OMAHA, Neb. -- A mother in Nebraska is mourning the loss of her newborn daughter, which she delivered prematurely.
It's a tragedy that Joanna Coddington said could have been avoided.
After giving birth three months early on July 5, the new mother said she called 911 three different times - all calls went unanswered.
When she couldn't get through, she called her mother's cellphone. And again, got no answer.
Quickly, she Googled her mother's work number. "My mom answered and I told her that I gave birth to the baby and she wasn't breathing," Coddington told KETV.
"I said call 911, and she said 'I'm calling but I keep getting a busy signal,'" Theresa Kerby, Coddington's mother, said.
RELATED: Oakland Highland Hospital's program aims to reduce premature births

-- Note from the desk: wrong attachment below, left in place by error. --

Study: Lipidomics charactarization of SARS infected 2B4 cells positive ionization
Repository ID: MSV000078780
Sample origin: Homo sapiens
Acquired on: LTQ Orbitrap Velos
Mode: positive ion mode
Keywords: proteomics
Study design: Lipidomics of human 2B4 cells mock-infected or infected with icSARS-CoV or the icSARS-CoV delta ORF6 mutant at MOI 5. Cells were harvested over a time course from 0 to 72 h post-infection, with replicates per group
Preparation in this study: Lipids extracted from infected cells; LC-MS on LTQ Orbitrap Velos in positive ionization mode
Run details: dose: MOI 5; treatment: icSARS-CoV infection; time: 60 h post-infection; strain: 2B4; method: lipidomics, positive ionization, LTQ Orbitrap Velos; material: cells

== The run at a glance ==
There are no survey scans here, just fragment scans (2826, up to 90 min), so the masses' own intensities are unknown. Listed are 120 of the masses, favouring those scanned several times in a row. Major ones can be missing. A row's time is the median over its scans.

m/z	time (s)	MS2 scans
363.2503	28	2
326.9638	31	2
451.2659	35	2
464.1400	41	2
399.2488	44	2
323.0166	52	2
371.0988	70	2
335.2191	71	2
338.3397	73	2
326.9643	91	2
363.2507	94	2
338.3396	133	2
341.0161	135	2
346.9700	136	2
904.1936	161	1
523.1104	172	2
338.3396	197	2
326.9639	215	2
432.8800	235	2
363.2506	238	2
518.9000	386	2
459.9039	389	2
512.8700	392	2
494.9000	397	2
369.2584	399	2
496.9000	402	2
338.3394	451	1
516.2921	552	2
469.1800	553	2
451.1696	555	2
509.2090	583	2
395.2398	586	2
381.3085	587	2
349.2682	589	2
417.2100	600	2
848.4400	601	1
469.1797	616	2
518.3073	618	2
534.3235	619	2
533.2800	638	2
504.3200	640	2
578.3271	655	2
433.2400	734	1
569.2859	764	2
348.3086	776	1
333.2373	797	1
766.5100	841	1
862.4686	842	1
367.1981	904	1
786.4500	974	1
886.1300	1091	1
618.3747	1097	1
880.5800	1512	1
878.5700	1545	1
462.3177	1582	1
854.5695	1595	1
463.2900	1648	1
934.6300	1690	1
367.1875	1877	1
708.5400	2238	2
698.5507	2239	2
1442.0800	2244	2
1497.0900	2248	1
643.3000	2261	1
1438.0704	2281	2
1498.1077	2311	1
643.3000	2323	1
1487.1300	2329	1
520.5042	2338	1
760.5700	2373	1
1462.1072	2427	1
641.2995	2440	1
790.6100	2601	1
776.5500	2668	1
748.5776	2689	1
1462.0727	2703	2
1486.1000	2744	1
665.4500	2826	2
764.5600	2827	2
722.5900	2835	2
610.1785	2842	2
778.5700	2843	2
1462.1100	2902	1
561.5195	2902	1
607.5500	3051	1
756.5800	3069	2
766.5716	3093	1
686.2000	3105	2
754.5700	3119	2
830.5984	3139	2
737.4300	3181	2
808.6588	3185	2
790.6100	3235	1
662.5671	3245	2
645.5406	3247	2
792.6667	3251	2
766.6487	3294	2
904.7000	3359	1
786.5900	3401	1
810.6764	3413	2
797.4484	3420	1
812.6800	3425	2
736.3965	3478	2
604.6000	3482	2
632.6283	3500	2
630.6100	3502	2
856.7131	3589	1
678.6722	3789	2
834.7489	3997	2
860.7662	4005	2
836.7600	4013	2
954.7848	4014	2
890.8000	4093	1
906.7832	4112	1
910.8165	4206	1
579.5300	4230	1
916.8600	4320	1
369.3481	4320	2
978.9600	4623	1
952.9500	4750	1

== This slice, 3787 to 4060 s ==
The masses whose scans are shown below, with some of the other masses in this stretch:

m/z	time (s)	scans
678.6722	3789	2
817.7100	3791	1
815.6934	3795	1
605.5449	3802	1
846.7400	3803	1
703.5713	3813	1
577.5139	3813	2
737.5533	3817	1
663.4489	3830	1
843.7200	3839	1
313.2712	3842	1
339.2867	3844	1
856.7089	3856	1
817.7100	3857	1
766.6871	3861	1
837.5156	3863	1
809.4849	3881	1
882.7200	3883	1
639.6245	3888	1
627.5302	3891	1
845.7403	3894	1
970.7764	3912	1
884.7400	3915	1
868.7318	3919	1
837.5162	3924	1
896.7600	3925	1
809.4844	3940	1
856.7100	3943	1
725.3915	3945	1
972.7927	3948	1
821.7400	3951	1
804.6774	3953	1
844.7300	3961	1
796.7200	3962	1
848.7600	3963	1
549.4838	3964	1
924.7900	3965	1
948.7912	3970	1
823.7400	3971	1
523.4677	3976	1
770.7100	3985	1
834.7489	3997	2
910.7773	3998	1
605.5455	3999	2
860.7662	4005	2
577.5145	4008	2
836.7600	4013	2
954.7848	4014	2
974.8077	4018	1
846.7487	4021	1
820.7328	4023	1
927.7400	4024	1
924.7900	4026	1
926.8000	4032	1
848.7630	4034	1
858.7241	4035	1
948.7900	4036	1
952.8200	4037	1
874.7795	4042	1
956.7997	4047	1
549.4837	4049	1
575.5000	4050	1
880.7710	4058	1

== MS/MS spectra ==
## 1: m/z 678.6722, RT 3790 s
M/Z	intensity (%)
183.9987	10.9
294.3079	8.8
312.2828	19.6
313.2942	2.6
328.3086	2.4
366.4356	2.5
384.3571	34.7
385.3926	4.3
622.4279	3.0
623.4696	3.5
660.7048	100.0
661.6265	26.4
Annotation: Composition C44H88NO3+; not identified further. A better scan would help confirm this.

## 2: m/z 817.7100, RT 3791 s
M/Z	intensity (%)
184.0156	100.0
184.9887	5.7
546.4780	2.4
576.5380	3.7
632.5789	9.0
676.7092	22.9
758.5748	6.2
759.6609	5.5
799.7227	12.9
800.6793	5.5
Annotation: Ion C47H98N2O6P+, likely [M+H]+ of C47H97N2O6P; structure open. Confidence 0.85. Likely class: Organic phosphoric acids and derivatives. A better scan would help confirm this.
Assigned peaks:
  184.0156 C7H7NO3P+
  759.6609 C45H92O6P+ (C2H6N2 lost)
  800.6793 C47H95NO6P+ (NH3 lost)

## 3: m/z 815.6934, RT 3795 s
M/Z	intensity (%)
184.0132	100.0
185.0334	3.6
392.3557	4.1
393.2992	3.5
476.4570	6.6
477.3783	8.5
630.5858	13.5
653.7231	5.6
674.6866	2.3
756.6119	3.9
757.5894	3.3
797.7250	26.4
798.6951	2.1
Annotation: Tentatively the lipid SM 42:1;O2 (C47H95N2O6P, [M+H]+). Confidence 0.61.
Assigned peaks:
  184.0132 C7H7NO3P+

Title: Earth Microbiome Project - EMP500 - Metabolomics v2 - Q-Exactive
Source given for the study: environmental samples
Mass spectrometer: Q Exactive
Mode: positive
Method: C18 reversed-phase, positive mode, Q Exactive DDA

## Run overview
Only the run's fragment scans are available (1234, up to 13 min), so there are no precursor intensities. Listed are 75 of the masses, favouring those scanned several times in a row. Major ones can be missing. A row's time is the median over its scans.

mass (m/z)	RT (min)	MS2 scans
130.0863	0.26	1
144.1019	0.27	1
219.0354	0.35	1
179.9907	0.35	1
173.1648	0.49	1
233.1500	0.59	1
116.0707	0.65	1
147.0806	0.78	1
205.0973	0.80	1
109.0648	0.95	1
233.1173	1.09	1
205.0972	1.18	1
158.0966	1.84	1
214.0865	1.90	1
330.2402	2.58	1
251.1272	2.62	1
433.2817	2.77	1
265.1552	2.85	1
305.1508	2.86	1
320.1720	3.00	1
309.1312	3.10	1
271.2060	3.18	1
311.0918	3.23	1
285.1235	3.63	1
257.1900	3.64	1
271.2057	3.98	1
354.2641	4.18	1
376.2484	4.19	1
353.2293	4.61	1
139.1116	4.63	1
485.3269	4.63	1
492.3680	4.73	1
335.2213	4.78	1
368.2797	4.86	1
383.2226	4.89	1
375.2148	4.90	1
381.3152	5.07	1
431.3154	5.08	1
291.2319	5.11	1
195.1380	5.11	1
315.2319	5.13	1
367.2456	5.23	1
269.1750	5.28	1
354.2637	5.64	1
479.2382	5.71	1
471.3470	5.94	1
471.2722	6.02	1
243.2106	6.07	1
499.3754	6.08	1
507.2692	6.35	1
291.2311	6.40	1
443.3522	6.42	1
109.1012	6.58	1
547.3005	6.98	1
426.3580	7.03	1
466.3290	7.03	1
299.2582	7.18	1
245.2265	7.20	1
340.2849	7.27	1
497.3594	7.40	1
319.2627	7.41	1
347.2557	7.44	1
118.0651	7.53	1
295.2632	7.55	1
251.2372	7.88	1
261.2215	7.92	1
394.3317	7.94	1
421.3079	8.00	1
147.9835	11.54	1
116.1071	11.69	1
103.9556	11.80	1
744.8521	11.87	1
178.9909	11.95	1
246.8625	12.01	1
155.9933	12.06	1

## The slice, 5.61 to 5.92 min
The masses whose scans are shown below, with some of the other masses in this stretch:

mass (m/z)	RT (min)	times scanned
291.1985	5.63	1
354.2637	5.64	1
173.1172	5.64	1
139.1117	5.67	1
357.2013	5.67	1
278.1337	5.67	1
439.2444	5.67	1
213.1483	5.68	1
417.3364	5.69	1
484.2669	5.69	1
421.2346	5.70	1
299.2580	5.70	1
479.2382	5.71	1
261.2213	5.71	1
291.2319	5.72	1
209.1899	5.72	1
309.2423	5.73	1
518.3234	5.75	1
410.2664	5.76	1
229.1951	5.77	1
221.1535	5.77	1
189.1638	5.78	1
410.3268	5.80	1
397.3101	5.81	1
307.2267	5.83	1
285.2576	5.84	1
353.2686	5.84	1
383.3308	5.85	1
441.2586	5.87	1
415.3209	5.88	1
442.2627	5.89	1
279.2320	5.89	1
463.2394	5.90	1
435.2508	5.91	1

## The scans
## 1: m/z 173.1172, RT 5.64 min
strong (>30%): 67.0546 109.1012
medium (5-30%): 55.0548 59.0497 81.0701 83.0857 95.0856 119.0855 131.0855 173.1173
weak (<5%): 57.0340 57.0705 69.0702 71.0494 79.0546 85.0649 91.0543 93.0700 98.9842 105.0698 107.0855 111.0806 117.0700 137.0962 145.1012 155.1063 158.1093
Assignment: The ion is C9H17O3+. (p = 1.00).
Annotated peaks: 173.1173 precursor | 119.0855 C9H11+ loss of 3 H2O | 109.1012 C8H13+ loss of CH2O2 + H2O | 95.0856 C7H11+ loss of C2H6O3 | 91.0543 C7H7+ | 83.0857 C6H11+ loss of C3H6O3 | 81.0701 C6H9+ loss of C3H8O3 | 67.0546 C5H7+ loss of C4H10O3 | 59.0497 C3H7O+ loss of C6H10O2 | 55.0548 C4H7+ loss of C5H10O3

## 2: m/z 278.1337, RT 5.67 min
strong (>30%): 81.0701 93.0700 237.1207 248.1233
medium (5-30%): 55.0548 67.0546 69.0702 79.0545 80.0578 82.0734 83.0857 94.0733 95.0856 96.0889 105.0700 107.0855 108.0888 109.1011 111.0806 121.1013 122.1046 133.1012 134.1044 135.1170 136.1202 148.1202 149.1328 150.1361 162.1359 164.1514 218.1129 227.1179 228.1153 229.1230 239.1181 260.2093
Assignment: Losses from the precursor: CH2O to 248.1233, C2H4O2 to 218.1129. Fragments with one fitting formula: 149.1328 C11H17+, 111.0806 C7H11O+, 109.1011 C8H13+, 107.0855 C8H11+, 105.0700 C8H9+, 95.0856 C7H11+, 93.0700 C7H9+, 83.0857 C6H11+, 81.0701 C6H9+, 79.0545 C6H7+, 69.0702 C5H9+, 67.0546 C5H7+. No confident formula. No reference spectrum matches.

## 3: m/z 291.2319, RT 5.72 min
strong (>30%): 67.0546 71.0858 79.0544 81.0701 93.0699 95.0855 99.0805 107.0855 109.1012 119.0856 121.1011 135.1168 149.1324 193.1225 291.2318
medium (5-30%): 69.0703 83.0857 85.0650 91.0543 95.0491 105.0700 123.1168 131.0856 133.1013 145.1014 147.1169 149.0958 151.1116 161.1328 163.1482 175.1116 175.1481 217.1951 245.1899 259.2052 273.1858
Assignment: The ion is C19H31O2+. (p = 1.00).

Kerby raced home, calling 911 twice herself. She too got a busy signal.
So, she and Coddington raced to a nearby emergency room but it was too late.
"Nobody knows what the possibilities are if 911 could have came," Kerby said. "But the end result is the same and that's that baby Angel isn't with us."
Dave Sleeter, the county's 911 director, said they were working an influx of firework complaints that day.
"The next day, I learned it was mostly fireworks calls. Non-emergencies. That just infuriated me, because real emergencies, of life and death, were not able to get through. All because someone's sleep was inconvenienced," Kerby said.
The 911 study is now running a "traffic study" to see if any improvements can be made.
But for Coddington, that doesn't make her loss any easier.
"There's a possibility ... if they could have got to her soon enough there's a possibility she could have been here, but I'll never know."
Baby born prematurely dies after mother's 911 calls go unanswered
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